Her entire nest egg, more than $400,000, was now tied up in long-term annuities. Then her health declined and she moved into an assisted living facility. Strapped for money, she cashed in one of the policies, incurring a $31,000 penalty.

Her son has sued Family First and the annuity issuer, American Investors Life Insurance Co., also an AmerUs subsidiary.

"My mother and other seniors continue to be charmed and deceived," Steinberg said.

An AmerUs Group spokesman, Marty Ketelaar, said the company had "strong defenses" against the suit but declined to comment further.

Feeling Pressured

Hazel Hauswedell, 73, said the man who sold her two annuities was plenty charming — at first.

Hauswedell, a retired sales manager for a music store, said she met Barry Baricza in December 1999 while waiting for her Ford Taurus to be serviced at a repair shop.

Baricza dropped by her trailer home near Palm Springs. He treated her to lunch. When she talked about the difficulty of living on a fixed income, he said he had the answer: an annuity that could grow in value and provide steady payouts.

Hauswedell, a widow whose husband had handled the family finances, put $70,000 of her savings into an annuity, according to a suit she filed against the agent and the insurer, Conseco Inc. When Baricza returned weeks later and urged her to buy another, she resisted.

"I decided, 'I don't better put all my eggs in one basket,' " Hauswedell said. "He got very upset."

She said Baricza picked up her phone, asked for the number of her bank and dialed it. When a bank employee answered, she said, he handed her the phone and she reluctantly ordered a $67,000 transfer to buy the second annuity.

Hauswedell said she felt pressured to make the investment and did not understand its restrictions, including penalties of up to 20% for early withdrawals. She received no immediate income from the annuity and later had to draw down her principal to make ends meet, she said.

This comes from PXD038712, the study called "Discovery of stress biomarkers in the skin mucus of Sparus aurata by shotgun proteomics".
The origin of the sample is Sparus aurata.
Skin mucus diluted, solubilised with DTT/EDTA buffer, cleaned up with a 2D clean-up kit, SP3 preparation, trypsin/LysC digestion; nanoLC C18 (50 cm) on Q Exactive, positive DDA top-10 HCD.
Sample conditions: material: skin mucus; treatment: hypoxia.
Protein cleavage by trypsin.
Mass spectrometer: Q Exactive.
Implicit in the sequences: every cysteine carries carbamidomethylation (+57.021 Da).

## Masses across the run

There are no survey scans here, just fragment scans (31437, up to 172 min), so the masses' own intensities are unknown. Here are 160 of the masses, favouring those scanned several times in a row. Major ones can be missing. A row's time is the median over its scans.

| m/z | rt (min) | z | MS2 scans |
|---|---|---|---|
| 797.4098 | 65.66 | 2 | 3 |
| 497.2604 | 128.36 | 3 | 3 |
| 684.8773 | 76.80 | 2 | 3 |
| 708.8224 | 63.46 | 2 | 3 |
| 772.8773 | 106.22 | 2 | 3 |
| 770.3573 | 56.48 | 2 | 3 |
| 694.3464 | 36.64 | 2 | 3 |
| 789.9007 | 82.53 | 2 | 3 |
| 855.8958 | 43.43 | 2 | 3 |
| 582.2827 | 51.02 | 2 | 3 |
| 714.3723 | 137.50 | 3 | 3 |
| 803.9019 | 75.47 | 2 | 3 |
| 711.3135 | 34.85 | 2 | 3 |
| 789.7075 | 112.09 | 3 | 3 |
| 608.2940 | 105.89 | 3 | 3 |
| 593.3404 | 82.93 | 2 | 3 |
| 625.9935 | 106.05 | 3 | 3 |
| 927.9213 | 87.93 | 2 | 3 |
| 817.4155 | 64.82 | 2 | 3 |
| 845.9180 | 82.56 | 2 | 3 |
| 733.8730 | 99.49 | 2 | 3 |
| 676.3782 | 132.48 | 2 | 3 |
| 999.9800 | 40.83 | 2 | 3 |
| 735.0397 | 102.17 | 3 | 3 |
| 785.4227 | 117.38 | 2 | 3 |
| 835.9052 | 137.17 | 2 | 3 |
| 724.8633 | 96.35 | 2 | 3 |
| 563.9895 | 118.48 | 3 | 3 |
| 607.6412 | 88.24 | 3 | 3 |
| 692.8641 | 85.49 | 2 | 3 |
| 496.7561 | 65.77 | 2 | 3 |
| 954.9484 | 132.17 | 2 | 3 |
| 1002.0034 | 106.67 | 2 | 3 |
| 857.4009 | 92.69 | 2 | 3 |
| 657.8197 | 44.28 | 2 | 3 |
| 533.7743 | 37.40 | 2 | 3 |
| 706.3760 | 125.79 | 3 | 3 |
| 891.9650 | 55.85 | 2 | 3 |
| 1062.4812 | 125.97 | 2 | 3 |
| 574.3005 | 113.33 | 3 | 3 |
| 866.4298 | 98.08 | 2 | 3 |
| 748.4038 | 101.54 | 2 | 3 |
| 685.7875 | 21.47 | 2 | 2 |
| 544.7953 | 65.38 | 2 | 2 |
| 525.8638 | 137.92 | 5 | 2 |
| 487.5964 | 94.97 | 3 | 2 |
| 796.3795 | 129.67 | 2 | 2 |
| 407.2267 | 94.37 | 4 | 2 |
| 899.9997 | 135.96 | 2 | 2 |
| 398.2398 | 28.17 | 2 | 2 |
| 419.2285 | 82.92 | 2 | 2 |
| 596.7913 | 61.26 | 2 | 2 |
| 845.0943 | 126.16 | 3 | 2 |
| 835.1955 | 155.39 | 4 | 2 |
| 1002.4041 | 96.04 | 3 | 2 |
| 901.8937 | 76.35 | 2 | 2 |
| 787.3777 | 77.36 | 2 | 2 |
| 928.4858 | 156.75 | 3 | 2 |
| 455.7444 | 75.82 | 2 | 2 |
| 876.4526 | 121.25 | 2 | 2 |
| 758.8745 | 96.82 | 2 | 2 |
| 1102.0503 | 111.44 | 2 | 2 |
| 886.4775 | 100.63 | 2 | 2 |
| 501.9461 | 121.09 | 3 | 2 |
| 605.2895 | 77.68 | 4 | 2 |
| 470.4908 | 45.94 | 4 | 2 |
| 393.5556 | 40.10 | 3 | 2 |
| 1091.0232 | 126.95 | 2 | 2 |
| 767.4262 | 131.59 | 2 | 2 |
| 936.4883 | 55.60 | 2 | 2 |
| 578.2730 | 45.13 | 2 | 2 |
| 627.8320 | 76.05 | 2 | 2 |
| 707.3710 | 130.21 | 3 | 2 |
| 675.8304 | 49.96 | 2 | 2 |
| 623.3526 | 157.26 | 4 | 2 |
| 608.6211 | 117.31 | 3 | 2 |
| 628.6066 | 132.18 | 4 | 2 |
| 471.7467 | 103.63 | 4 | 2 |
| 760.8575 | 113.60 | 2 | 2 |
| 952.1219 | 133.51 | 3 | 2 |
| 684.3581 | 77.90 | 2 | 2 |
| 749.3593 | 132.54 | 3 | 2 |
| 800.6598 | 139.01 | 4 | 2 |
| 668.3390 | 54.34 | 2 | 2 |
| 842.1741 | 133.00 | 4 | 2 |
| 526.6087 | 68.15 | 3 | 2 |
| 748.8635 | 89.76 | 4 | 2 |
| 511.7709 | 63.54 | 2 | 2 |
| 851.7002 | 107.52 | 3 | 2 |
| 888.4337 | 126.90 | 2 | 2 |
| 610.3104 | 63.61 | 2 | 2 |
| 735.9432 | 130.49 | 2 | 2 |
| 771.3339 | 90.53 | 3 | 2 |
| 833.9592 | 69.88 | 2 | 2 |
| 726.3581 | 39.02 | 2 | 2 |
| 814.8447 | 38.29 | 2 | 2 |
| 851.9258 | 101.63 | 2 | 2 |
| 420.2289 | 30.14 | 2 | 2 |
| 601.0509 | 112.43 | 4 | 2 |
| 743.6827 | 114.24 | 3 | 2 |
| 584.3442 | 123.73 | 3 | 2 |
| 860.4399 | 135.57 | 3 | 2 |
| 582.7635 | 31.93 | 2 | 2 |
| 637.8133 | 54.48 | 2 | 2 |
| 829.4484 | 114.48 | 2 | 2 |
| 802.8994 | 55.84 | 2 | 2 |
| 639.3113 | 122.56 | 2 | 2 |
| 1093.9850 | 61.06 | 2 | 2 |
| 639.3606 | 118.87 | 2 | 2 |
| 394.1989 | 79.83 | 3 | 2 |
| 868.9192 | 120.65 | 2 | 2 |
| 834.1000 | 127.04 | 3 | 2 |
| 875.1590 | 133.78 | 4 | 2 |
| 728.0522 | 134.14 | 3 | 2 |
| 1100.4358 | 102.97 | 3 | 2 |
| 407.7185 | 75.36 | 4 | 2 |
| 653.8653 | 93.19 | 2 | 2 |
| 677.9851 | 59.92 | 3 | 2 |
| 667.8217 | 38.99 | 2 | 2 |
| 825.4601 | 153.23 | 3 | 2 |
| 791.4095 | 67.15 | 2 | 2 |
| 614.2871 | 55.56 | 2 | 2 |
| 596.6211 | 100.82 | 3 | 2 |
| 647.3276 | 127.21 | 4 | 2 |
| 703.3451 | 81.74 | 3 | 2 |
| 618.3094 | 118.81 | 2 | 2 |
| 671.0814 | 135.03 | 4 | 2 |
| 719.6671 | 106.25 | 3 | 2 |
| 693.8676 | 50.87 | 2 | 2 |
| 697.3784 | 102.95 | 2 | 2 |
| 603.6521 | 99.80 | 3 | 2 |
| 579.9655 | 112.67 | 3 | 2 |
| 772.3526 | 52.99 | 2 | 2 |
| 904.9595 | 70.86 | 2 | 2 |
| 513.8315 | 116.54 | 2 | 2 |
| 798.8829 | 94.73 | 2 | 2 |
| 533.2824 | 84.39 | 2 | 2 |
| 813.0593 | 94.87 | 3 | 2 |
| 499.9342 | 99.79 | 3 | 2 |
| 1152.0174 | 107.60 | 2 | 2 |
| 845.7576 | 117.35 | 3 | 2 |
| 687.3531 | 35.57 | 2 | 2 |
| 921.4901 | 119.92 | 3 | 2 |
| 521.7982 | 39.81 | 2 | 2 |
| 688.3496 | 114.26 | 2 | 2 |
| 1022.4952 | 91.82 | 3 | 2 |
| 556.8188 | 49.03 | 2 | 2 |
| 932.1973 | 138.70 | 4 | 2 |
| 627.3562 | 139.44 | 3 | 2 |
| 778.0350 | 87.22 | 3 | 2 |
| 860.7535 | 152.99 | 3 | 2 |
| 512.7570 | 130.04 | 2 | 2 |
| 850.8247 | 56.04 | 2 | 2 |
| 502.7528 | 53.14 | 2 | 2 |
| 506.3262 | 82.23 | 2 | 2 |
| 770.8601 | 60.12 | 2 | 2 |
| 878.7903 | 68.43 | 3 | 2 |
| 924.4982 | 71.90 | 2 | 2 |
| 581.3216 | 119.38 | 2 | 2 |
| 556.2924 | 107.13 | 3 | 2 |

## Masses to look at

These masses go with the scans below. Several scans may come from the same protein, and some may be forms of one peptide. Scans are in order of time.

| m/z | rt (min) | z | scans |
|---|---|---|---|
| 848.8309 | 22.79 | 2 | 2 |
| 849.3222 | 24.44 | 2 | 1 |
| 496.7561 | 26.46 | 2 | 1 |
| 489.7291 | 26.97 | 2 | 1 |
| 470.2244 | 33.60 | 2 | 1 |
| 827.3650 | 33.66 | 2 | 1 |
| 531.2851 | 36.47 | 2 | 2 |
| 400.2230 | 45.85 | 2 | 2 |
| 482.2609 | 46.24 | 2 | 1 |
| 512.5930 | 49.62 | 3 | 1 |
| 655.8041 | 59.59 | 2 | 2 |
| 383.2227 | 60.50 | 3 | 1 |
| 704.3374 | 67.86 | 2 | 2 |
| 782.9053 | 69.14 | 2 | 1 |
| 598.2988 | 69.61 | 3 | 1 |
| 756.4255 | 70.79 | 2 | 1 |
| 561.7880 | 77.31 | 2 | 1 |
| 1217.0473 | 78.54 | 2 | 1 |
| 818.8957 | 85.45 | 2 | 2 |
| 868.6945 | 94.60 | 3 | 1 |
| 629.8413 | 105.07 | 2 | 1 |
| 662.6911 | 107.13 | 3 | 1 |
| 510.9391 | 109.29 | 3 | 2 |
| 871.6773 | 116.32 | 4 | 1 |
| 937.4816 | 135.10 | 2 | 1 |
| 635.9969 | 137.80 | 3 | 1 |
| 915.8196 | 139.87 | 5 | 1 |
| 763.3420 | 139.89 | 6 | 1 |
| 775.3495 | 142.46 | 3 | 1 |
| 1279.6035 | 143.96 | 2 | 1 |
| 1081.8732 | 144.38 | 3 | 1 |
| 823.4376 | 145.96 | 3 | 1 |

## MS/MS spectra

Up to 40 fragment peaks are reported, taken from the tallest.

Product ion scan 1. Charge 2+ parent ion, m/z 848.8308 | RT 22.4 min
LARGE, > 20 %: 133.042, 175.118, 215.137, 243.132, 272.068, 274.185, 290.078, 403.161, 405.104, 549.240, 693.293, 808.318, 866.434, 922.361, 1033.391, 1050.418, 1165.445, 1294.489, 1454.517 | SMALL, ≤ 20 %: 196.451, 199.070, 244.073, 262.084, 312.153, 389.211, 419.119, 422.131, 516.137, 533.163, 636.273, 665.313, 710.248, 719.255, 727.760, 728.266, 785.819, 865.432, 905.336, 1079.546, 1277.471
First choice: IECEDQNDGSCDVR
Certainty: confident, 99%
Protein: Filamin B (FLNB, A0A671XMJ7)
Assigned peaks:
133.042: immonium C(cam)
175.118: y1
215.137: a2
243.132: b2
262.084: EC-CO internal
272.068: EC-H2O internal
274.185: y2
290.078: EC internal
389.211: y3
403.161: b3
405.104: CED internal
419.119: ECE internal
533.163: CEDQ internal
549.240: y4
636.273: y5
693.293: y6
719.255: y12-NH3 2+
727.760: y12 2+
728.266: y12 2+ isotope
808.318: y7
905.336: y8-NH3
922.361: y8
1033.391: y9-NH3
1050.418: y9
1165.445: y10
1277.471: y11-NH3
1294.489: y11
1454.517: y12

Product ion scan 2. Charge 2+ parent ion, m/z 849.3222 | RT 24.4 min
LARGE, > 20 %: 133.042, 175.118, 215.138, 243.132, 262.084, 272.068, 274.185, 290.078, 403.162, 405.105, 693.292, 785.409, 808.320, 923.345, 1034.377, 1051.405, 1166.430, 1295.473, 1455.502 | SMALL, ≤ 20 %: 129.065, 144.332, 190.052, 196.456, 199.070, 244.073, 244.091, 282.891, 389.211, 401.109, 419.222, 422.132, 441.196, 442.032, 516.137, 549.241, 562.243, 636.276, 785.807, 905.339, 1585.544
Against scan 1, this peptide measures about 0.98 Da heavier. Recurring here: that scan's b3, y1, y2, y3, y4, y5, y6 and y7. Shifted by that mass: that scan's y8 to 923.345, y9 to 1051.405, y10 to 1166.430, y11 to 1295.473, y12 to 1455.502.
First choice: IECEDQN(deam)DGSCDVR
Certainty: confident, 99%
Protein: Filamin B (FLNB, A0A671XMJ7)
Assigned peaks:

Conseco, based in Carmel, Ind., and Baricza denied the allegations before reaching settlements with Hauswedell last year. Baricza said the agreement barred him from discussing the matter.

Hauswedell, who now lives in Bakersfield, described her dealings with Baricza in interviews conducted before she entered into the settlement.

"I thought he was my friend and he was advising me right," she said. "I found out later he was just in it for the commissions."

A $50,000 Exit Fee

Nancy Clark was 83 when she bought a $125,000 annuity from National Western Life Insurance Co. in 2002. Her son, James, said she was in the early stages of dementia and mistakenly believed she would have access to all of her money if she had to enter a nursing home.

In fact, she would have to pay surrender fees of 25% if she took out more than 10% of her savings in any year during the first six years of the contract.